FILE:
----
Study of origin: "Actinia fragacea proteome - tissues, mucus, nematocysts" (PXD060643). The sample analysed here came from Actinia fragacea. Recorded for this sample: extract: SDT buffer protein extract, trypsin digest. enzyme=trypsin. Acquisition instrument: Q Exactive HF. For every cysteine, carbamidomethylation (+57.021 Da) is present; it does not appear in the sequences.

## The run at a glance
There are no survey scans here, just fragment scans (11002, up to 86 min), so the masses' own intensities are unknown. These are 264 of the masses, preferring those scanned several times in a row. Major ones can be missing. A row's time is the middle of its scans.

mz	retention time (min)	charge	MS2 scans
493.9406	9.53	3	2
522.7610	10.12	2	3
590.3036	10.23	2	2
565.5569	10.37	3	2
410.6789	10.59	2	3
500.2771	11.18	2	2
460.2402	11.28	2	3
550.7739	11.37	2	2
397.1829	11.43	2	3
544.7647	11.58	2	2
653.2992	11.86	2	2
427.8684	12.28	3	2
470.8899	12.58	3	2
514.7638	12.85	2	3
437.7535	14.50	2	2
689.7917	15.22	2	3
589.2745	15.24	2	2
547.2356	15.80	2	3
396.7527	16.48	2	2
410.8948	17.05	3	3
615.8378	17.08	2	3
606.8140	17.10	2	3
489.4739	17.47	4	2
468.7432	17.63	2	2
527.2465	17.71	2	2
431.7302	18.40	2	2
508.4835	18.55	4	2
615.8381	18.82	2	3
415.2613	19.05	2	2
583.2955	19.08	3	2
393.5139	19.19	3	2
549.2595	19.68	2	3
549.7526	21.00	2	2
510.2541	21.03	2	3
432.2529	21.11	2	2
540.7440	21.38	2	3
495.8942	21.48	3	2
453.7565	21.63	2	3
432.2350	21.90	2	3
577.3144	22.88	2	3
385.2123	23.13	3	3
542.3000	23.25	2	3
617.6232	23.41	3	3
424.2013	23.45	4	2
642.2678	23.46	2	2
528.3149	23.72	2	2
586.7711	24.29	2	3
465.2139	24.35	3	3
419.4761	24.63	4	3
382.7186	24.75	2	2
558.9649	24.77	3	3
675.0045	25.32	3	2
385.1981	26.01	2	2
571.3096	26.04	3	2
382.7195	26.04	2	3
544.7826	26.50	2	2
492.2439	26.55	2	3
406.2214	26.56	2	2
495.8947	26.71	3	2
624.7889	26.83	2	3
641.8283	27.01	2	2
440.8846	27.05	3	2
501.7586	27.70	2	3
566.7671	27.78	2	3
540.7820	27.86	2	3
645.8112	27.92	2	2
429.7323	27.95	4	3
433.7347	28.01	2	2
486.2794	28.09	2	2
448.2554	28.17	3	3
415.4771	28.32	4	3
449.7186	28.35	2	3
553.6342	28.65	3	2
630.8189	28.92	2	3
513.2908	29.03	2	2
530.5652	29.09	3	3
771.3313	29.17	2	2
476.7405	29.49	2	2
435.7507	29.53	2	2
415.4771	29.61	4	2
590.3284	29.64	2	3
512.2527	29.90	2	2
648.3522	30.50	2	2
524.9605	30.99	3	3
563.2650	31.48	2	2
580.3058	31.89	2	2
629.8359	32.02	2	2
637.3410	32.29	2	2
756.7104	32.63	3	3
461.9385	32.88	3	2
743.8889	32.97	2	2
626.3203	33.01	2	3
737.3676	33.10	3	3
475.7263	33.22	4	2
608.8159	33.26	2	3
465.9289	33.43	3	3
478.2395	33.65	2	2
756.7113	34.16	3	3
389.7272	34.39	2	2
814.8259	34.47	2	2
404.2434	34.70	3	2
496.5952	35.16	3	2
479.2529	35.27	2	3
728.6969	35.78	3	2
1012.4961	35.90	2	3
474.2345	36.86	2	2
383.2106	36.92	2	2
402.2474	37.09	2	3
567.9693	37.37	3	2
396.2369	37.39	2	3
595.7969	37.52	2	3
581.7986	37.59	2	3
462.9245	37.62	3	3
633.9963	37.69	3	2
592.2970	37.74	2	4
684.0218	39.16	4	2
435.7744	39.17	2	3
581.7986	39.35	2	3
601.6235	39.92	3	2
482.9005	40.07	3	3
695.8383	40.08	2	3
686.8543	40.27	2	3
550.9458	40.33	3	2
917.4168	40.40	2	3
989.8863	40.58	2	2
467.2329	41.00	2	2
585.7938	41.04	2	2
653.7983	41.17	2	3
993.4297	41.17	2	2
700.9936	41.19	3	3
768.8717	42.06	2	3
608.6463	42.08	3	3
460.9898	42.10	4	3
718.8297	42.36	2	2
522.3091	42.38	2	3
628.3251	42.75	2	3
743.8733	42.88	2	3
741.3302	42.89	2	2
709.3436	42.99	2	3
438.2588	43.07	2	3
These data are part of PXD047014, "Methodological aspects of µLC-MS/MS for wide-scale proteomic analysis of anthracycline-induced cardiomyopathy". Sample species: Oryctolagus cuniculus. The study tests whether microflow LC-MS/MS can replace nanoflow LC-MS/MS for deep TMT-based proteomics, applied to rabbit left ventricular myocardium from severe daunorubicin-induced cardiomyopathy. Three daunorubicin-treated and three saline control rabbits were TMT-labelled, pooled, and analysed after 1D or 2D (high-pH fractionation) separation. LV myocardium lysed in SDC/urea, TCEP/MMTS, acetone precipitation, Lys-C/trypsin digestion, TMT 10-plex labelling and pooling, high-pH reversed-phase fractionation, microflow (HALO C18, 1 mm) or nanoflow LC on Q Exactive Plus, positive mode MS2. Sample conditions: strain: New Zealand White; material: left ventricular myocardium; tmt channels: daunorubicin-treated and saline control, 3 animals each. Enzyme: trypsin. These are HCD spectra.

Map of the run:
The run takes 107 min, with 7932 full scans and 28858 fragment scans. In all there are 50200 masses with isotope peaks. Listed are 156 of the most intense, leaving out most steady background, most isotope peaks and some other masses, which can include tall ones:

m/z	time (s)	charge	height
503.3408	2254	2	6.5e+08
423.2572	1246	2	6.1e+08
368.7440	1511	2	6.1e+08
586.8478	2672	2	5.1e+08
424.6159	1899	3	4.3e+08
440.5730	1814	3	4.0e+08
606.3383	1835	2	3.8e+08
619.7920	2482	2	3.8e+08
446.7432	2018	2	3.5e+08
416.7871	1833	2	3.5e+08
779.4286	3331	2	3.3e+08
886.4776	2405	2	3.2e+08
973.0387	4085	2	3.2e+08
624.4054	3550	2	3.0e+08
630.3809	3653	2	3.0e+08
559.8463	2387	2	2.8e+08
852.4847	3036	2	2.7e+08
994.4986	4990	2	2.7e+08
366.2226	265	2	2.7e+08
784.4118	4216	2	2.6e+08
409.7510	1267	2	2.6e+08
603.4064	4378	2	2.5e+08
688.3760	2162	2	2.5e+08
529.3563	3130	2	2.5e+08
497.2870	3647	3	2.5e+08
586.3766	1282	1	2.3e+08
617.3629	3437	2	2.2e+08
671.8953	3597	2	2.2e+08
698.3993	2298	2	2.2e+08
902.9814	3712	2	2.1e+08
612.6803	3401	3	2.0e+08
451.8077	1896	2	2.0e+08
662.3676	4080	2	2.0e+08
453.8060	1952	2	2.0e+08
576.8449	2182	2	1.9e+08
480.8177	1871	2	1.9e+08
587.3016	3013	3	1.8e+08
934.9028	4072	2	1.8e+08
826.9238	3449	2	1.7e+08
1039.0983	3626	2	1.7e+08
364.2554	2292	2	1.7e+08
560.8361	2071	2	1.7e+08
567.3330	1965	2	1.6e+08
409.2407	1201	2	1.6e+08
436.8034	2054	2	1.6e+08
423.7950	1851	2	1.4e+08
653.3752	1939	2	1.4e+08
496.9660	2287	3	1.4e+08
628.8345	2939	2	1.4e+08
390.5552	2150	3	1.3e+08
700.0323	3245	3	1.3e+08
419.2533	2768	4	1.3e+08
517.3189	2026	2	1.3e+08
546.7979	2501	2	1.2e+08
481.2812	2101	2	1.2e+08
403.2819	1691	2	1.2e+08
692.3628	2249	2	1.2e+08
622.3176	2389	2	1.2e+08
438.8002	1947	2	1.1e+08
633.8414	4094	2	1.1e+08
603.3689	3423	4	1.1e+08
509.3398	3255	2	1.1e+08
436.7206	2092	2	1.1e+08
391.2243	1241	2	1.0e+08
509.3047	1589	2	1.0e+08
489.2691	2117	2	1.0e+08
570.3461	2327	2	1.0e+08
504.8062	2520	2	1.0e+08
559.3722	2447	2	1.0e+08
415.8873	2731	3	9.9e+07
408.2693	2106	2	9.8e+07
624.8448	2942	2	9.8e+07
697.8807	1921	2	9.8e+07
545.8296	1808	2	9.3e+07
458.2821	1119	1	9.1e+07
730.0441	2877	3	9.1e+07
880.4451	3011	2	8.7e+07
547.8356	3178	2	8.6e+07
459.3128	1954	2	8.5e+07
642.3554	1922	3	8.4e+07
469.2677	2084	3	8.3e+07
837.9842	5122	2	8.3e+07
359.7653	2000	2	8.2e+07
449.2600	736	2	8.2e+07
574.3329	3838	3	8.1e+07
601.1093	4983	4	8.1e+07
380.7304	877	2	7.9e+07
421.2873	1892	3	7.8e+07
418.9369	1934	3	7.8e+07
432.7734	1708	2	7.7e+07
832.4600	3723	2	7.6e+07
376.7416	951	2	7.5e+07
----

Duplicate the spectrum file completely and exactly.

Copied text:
Study of origin: "Actinia fragacea proteome - tissues, mucus, nematocysts" (PXD060643). The sample analysed here came from Actinia fragacea. Recorded for this sample: extract: SDT buffer protein extract, trypsin digest. enzyme=trypsin. Acquisition instrument: Q Exactive HF. For every cysteine, carbamidomethylation (+57.021 Da) is present; it does not appear in the sequences.

## The run at a glance
There are no survey scans here, just fragment scans (11002, up to 86 min), so the masses' own intensities are unknown. These are 264 of the masses, preferring those scanned several times in a row. Major ones can be missing. A row's time is the middle of its scans.

mz	retention time (min)	charge	MS2 scans
493.9406	9.53	3	2
522.7610	10.12	2	3
590.3036	10.23	2	2
565.5569	10.37	3	2
410.6789	10.59	2	3
500.2771	11.18	2	2
460.2402	11.28	2	3
550.7739	11.37	2	2
397.1829	11.43	2	3
544.7647	11.58	2	2
653.2992	11.86	2	2
427.8684	12.28	3	2
470.8899	12.58	3	2
514.7638	12.85	2	3
437.7535	14.50	2	2
689.7917	15.22	2	3
589.2745	15.24	2	2
547.2356	15.80	2	3
396.7527	16.48	2	2
410.8948	17.05	3	3
615.8378	17.08	2	3
606.8140	17.10	2	3
489.4739	17.47	4	2
468.7432	17.63	2	2
527.2465	17.71	2	2
431.7302	18.40	2	2
508.4835	18.55	4	2
615.8381	18.82	2	3
415.2613	19.05	2	2
583.2955	19.08	3	2
393.5139	19.19	3	2
549.2595	19.68	2	3
549.7526	21.00	2	2
510.2541	21.03	2	3
432.2529	21.11	2	2
540.7440	21.38	2	3
495.8942	21.48	3	2
453.7565	21.63	2	3
432.2350	21.90	2	3
577.3144	22.88	2	3
385.2123	23.13	3	3
542.3000	23.25	2	3
617.6232	23.41	3	3
424.2013	23.45	4	2
642.2678	23.46	2	2
528.3149	23.72	2	2
586.7711	24.29	2	3
465.2139	24.35	3	3
419.4761	24.63	4	3
382.7186	24.75	2	2
558.9649	24.77	3	3
675.0045	25.32	3	2
385.1981	26.01	2	2
571.3096	26.04	3	2
382.7195	26.04	2	3
544.7826	26.50	2	2
492.2439	26.55	2	3
406.2214	26.56	2	2
495.8947	26.71	3	2
624.7889	26.83	2	3
641.8283	27.01	2	2
440.8846	27.05	3	2
501.7586	27.70	2	3
566.7671	27.78	2	3
540.7820	27.86	2	3
645.8112	27.92	2	2
429.7323	27.95	4	3
433.7347	28.01	2	2
486.2794	28.09	2	2
448.2554	28.17	3	3
415.4771	28.32	4	3
449.7186	28.35	2	3
553.6342	28.65	3	2
630.8189	28.92	2	3
513.2908	29.03	2	2
530.5652	29.09	3	3
771.3313	29.17	2	2
476.7405	29.49	2	2
435.7507	29.53	2	2
415.4771	29.61	4	2
590.3284	29.64	2	3
512.2527	29.90	2	2
648.3522	30.50	2	2
524.9605	30.99	3	3
563.2650	31.48	2	2
580.3058	31.89	2	2
629.8359	32.02	2	2
637.3410	32.29	2	2
756.7104	32.63	3	3
461.9385	32.88	3	2
743.8889	32.97	2	2
626.3203	33.01	2	3
737.3676	33.10	3	3
475.7263	33.22	4	2
608.8159	33.26	2	3
465.9289	33.43	3	3
478.2395	33.65	2	2
756.7113	34.16	3	3
389.7272	34.39	2	2
814.8259	34.47	2	2
404.2434	34.70	3	2
496.5952	35.16	3	2
479.2529	35.27	2	3
728.6969	35.78	3	2
1012.4961	35.90	2	3
474.2345	36.86	2	2
383.2106	36.92	2	2
402.2474	37.09	2	3
567.9693	37.37	3	2
396.2369	37.39	2	3
595.7969	37.52	2	3
581.7986	37.59	2	3
462.9245	37.62	3	3
633.9963	37.69	3	2
592.2970	37.74	2	4
684.0218	39.16	4	2
435.7744	39.17	2	3
581.7986	39.35	2	3
601.6235	39.92	3	2
482.9005	40.07	3	3
695.8383	40.08	2	3
686.8543	40.27	2	3
550.9458	40.33	3	2
917.4168	40.40	2	3
989.8863	40.58	2	2
467.2329	41.00	2	2
585.7938	41.04	2	2
653.7983	41.17	2	3
993.4297	41.17	2	2
700.9936	41.19	3	3
768.8717	42.06	2	3
608.6463	42.08	3	3
460.9898	42.10	4	3
718.8297	42.36	2	2
522.3091	42.38	2	3
628.3251	42.75	2	3
743.8733	42.88	2	3
741.3302	42.89	2	2
709.3436	42.99	2	3
438.2588	43.07	2	3
These data are part of PXD047014, "Methodological aspects of µLC-MS/MS for wide-scale proteomic analysis of anthracycline-induced cardiomyopathy". Sample species: Oryctolagus cuniculus. The study tests whether microflow LC-MS/MS can replace nanoflow LC-MS/MS for deep TMT-based proteomics, applied to rabbit left ventricular myocardium from severe daunorubicin-induced cardiomyopathy. Three daunorubicin-treated and three saline control rabbits were TMT-labelled, pooled, and analysed after 1D or 2D (high-pH fractionation) separation. LV myocardium lysed in SDC/urea, TCEP/MMTS, acetone precipitation, Lys-C/trypsin digestion, TMT 10-plex labelling and pooling, high-pH reversed-phase fractionation, microflow (HALO C18, 1 mm) or nanoflow LC on Q Exactive Plus, positive mode MS2. Sample conditions: strain: New Zealand White; material: left ventricular myocardium; tmt channels: daunorubicin-treated and saline control, 3 animals each. Enzyme: trypsin. These are HCD spectra.

Map of the run:
The run takes 107 min, with 7932 full scans and 28858 fragment scans. In all there are 50200 masses with isotope peaks. Listed are 156 of the most intense, leaving out most steady background, most isotope peaks and some other masses, which can include tall ones:

m/z	time (s)	charge	height
503.3408	2254	2	6.5e+08
423.2572	1246	2	6.1e+08
368.7440	1511	2	6.1e+08
586.8478	2672	2	5.1e+08
424.6159	1899	3	4.3e+08
440.5730	1814	3	4.0e+08
606.3383	1835	2	3.8e+08
619.7920	2482	2	3.8e+08
446.7432	2018	2	3.5e+08
416.7871	1833	2	3.5e+08
779.4286	3331	2	3.3e+08
886.4776	2405	2	3.2e+08
973.0387	4085	2	3.2e+08
624.4054	3550	2	3.0e+08
630.3809	3653	2	3.0e+08
559.8463	2387	2	2.8e+08
852.4847	3036	2	2.7e+08
994.4986	4990	2	2.7e+08
366.2226	265	2	2.7e+08
784.4118	4216	2	2.6e+08
409.7510	1267	2	2.6e+08
603.4064	4378	2	2.5e+08
688.3760	2162	2	2.5e+08
529.3563	3130	2	2.5e+08
497.2870	3647	3	2.5e+08
586.3766	1282	1	2.3e+08
617.3629	3437	2	2.2e+08
671.8953	3597	2	2.2e+08
698.3993	2298	2	2.2e+08
902.9814	3712	2	2.1e+08
612.6803	3401	3	2.0e+08
451.8077	1896	2	2.0e+08
662.3676	4080	2	2.0e+08
453.8060	1952	2	2.0e+08
576.8449	2182	2	1.9e+08
480.8177	1871	2	1.9e+08
587.3016	3013	3	1.8e+08
934.9028	4072	2	1.8e+08
826.9238	3449	2	1.7e+08
1039.0983	3626	2	1.7e+08
364.2554	2292	2	1.7e+08
560.8361	2071	2	1.7e+08
567.3330	1965	2	1.6e+08
409.2407	1201	2	1.6e+08
436.8034	2054	2	1.6e+08
423.7950	1851	2	1.4e+08
653.3752	1939	2	1.4e+08
496.9660	2287	3	1.4e+08
628.8345	2939	2	1.4e+08
390.5552	2150	3	1.3e+08
700.0323	3245	3	1.3e+08
419.2533	2768	4	1.3e+08
517.3189	2026	2	1.3e+08
546.7979	2501	2	1.2e+08
481.2812	2101	2	1.2e+08
403.2819	1691	2	1.2e+08
692.3628	2249	2	1.2e+08
622.3176	2389	2	1.2e+08
438.8002	1947	2	1.1e+08
633.8414	4094	2	1.1e+08
603.3689	3423	4	1.1e+08
509.3398	3255	2	1.1e+08
436.7206	2092	2	1.1e+08
391.2243	1241	2	1.0e+08
509.3047	1589	2	1.0e+08
489.2691	2117	2	1.0e+08
570.3461	2327	2	1.0e+08
504.8062	2520	2	1.0e+08
559.3722	2447	2	1.0e+08
415.8873	2731	3	9.9e+07
408.2693	2106	2	9.8e+07
624.8448	2942	2	9.8e+07
697.8807	1921	2	9.8e+07
545.8296	1808	2	9.3e+07
458.2821	1119	1	9.1e+07
730.0441	2877	3	9.1e+07
880.4451	3011	2	8.7e+07
547.8356	3178	2	8.6e+07
459.3128	1954	2	8.5e+07
642.3554	1922	3	8.4e+07
469.2677	2084	3	8.3e+07
837.9842	5122	2	8.3e+07
359.7653	2000	2	8.2e+07
449.2600	736	2	8.2e+07
574.3329	3838	3	8.1e+07
601.1093	4983	4	8.1e+07
380.7304	877	2	7.9e+07
421.2873	1892	3	7.8e+07
418.9369	1934	3	7.8e+07
432.7734	1708	2	7.7e+07
832.4600	3723	2	7.6e+07
376.7416	951	2	7.5e+07